- Airlines around the world are using mysterious fees to boost its income.
- These “carrier-imposed fees” or surcharges can amount to hundreds of dollars on an international flight.
- Major US airlines such as American, Delta, and United won’t reveal what these fees actually pay for.
- One analyst referred to these fees as an “indirect price hike.”
Since 2014, airlines in the US have been flush with cash in an unprecedented manner.
These past four years have been the most profitable in US aviation history. While disciplined management and more nimble business strategies have certainly helped, it’s the more than 50% fall in fuel prices between mid-2014 and early 2015 that really kicked profits into high gear.
As you may have noticed during your last trip to the gas station that a fill-up has gotten a lot more expensive. That’s because the price of crude oil has skyrocketed 57% over the past 12 months.
And if you’re concerned by this, you aren’t alone.
Airlines have noticed as well.
“For the nine publicly traded U.S. passenger airlines, earnings for the industry peaked in 2015 but have fallen every year since, due to expenses – including rising fuel costs – outpacing revenues,” Airlines For America or A4A – an industry trade group whose members include American, Alaska, JetBlue, Southwest, Hawaiian, and United – told Business Insider in a statement.
That means there’s now an ever-growing need to find additional profitability as costs rise.
“The airlines, for better or for worse, are much more responsive to investor pressure and investors are as aggressive as ever in wanting to see strong profit margins,” Vinay Bhaskara, a senior business analyst for trade publication Airways, told Business Insider.
- Flickr/Tomas Del Coro
And raising fare prices is one way to go about that.
American Airlines CEO Doug Parker told the attendees of an annual meeting of aviation industry luminaries in June to expect higher tickets prices as carriers move to save money.
Norwegian Air chief commercial officer Thomas Ramdahl told us last month that his company has already raised prices.
But base airfares can only go up so much.
For airlines, one way to squeeze more revenue out of a passenger is through fees. Fees that are somewhat mysterious and can be quite pricey for travelers. That’s even with fuel surcharges now outlawed on US domestic routes.
These fees, which are employed by airlines around the world, are especially complex and egregious on international flights.
Here’s are some examples.
For a $1,739 round-trip flight on American Airlines between Dallas Fort Worth International and London Heathrow, we found on July 2, only $1,195 of it is the actual airfare. The other $544 is made up of various taxes and fees imposed by the US and UK governments as well as the airline.
These include a $36.60 transportation tax, a $5.60 security fee, and $7.00 federal inspection fee courtesy of the US government.
- Justin Sullivan / Getty Images
The UK government requires a $102.10 air passenger duty and a $58.80 passenger service charge.
And a whopping $320 “carrier-imposed fee.”
We also found a $1,557 round-trip flight between New York and London on Delta that listed its base airfare at just $1,012 with a $320 “carrier-imposed international surcharge” and another $225 in other taxes and fees.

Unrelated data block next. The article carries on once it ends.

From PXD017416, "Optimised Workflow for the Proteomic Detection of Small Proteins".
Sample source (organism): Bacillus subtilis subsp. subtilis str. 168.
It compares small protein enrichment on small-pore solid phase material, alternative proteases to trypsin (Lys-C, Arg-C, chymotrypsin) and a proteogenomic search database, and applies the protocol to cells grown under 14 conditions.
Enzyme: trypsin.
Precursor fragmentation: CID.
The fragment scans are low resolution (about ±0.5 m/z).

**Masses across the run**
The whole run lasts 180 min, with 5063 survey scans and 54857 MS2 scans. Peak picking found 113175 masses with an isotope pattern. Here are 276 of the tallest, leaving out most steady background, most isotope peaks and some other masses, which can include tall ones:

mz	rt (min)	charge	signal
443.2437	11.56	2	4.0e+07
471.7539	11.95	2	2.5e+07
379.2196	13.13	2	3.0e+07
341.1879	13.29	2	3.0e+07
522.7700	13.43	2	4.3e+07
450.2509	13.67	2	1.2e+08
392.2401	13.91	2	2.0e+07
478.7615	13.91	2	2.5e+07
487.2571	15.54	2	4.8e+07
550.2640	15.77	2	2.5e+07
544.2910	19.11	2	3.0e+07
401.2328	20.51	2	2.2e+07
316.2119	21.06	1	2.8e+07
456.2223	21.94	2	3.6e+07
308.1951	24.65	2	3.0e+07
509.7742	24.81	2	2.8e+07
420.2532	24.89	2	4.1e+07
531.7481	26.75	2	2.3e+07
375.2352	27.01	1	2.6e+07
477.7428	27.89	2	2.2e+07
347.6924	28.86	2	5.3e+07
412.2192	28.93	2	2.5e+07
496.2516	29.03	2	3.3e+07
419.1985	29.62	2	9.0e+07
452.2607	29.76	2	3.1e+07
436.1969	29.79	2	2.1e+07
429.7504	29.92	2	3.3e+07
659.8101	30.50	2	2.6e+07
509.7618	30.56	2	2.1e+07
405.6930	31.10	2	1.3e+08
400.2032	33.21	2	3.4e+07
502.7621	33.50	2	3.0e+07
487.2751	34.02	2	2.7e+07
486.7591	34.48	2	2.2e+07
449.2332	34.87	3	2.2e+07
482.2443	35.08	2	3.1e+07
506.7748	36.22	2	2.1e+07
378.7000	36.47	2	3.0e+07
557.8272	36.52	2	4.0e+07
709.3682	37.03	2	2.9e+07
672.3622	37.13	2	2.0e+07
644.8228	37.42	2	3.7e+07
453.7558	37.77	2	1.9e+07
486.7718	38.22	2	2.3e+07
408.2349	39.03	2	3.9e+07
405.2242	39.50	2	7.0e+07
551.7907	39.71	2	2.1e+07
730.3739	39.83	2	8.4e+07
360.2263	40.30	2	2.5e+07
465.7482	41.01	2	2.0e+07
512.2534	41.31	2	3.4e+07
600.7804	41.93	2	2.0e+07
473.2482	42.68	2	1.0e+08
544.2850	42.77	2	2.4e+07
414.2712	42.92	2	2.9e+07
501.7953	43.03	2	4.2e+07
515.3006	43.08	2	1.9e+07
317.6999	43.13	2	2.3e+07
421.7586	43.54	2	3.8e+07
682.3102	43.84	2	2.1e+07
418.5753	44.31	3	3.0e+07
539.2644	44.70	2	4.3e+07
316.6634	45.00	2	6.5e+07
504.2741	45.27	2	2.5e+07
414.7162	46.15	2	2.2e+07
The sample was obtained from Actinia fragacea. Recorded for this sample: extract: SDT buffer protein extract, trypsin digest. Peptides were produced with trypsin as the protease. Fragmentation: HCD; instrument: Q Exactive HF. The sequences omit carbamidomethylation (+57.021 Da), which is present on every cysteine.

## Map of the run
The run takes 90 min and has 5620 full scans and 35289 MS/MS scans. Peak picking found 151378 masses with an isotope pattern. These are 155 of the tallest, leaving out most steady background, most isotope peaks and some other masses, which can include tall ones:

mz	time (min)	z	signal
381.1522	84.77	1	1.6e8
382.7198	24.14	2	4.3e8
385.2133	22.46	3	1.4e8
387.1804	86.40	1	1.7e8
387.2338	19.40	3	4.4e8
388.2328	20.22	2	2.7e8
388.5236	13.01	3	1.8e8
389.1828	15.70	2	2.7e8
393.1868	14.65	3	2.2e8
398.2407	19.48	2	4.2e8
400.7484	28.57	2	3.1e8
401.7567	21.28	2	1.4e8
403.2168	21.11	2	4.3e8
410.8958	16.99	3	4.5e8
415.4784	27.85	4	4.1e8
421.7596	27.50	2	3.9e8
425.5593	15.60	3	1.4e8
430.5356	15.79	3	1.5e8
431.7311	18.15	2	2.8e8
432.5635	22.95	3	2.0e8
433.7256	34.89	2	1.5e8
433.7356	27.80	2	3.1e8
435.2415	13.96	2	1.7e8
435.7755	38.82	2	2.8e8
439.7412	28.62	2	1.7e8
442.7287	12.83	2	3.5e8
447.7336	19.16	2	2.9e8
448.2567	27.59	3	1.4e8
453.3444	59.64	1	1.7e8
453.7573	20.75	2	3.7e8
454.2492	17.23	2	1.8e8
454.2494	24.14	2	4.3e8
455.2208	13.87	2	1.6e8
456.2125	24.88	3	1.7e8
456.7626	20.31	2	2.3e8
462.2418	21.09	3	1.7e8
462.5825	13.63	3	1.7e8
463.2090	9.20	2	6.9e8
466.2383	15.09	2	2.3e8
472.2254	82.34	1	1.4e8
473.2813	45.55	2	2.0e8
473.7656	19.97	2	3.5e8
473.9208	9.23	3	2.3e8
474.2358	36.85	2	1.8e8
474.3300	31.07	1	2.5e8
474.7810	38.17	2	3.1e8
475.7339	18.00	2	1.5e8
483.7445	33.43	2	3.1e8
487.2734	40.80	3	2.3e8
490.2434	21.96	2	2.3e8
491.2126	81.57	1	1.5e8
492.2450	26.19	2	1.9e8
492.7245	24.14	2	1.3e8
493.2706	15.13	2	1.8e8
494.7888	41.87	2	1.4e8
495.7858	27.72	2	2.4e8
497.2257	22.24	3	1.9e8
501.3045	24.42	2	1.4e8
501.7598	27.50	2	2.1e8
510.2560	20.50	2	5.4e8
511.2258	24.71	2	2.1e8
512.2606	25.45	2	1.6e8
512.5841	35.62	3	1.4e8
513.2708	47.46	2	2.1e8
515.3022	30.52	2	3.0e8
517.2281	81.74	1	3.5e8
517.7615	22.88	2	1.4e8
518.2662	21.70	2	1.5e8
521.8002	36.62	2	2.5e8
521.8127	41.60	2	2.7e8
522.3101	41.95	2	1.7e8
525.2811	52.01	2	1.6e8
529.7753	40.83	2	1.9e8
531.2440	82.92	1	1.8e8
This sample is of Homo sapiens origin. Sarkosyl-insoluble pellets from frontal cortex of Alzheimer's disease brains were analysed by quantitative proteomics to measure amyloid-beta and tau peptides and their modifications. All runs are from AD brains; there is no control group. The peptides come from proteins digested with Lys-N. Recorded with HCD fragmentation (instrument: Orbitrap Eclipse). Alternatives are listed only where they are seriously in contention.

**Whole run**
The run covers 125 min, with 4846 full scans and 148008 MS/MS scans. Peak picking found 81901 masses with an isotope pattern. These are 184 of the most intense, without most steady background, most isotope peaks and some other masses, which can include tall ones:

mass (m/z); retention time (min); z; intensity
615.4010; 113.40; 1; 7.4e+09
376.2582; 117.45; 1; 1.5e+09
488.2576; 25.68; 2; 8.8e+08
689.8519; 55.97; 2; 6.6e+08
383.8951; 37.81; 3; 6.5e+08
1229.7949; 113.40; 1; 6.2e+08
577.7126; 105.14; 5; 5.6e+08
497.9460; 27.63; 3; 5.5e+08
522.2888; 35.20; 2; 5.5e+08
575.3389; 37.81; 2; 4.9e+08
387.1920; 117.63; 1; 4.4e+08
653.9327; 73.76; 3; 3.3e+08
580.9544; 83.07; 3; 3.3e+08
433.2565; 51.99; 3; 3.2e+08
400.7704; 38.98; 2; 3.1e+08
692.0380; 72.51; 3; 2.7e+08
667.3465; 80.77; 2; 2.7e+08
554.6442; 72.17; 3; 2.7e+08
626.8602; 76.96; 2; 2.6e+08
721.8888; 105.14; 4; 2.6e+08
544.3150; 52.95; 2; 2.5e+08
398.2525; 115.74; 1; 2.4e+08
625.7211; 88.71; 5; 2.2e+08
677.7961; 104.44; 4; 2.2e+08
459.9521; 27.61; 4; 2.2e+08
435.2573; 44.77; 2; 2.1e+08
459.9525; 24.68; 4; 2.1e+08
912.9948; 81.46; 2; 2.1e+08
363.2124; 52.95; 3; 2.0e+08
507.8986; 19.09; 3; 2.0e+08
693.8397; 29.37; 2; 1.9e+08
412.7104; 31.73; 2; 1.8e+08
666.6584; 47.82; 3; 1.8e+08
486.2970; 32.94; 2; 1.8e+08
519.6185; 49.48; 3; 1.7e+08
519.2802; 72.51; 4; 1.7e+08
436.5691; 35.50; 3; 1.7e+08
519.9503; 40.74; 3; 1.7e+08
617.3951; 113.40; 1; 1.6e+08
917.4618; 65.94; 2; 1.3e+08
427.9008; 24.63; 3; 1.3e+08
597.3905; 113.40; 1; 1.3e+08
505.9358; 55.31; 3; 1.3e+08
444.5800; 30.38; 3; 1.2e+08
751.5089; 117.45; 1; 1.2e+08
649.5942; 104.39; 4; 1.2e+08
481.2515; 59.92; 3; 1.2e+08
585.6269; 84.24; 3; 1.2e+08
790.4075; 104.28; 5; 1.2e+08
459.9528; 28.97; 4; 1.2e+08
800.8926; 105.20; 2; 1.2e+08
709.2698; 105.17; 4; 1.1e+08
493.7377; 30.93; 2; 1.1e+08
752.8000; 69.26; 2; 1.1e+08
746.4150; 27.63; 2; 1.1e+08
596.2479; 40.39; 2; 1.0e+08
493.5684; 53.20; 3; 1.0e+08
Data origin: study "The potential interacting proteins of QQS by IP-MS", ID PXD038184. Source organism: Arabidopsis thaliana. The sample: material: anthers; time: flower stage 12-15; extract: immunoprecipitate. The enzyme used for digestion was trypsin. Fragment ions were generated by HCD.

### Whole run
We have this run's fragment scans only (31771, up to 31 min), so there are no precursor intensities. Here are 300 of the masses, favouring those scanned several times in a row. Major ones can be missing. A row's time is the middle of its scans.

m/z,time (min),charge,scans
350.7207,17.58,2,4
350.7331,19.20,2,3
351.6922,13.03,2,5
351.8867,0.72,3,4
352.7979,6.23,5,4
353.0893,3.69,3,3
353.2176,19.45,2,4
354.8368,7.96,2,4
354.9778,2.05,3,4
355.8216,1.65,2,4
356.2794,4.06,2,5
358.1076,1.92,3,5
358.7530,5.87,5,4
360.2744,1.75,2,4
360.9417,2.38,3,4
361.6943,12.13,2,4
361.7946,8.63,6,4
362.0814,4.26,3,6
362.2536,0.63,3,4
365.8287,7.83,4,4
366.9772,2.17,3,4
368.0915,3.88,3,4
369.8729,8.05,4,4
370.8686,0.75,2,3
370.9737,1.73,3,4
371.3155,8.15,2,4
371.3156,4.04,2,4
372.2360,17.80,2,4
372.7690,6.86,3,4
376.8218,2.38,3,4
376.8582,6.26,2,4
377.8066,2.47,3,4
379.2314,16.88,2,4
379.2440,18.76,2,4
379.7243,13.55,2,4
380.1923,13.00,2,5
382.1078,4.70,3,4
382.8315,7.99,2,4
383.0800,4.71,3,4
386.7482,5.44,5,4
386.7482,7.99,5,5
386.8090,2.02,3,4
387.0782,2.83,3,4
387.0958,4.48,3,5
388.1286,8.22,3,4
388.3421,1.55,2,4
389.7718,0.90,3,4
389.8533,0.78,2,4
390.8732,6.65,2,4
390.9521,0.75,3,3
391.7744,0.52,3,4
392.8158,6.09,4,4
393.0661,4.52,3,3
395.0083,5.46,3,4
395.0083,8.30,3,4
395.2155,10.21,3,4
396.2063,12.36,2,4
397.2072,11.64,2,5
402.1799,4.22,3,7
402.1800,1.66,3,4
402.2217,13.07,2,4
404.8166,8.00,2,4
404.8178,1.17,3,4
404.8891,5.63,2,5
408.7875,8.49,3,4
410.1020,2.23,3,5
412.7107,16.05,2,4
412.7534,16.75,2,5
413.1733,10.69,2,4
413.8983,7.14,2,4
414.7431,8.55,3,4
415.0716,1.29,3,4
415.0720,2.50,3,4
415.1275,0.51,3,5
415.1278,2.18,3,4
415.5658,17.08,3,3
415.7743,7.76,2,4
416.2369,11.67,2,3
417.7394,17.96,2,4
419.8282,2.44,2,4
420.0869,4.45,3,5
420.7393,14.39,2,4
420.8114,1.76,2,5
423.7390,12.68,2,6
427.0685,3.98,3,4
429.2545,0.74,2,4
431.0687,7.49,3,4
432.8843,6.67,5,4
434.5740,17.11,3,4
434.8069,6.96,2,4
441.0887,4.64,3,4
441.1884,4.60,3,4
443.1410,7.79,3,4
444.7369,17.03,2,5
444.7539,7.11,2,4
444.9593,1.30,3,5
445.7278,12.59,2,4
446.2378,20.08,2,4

While most other taxes and surcharge end up in government coffers, the “carrier-imposed fees,” as the name would suggest, goes directly into the airlines’ bank accounts.
And no one outside of the individual airline really knows what it actually pays for.
American declined to provide us with any information about the makeup of these fees.
However, the Fort Worth, Texas-based carrier did tell us in 2016 that it’s a “wide-ranging fee” and is used to “collect money for a lot of different things.”
Delta also declined to go into what these fees entail.
- Delta Air Lines
In a statement, the Atlanta-based carrier, whose website explains that its carrier-imposed fees for international flights can be as high as $650 each way, said;
“Delta always displays the all-in price for booking a flight – from the time customers start exploring fares until they confirm their ticket – which includes the base fare, any applicable surcharges and government taxes and fees. Surcharges may be driven by competitive factors in the marketplace, which differ in the U.S., Europe and all around the globe.”
Finally, we reached out to United and it also decided to shy away from giving us details.
“We typically do not discuss pricing or fare strategy for competitive reasons,” United Airlines told us in an email. “We continuously monitor supply and demand in markets we serve and determine competitive offerings that meet the needs of our customers.”
However, industry observers have a few ideas of their own.
Prominent travel industry analyst Henry Harteveldt went as far as calling these carrier-imposed fees an “indirect price hike.”
According to Harteveldt, these surcharges when bundled together with other fees like seat selection and early boarding can account for more than 15% of an airline’s income.
“These fees represent a disproportionate share of airline profitability,” Harteveldt added. “Without these fees, most airlines won’t be able to report gross profits, let alone net profits.”
Bhaskara echoed this sentiment.
A4A defended the imposition of these airline fees.
“To the extent that fees or other surcharges help airlines generate more revenues or avoid costs for services that some passengers may not value, they help overcome an economic climate in which costs are rising steadily, as they are today,” the group said in a statement. “That also helps airlines and their customers avoid or minimize cuts in service or staffing.”
Sadly, the reality is that there isn’t a whole lot we can do about these fees other than not buying a plane ticket.
“It’s a free market,” Harteveldt said. “Airlines can charge anything it wants.”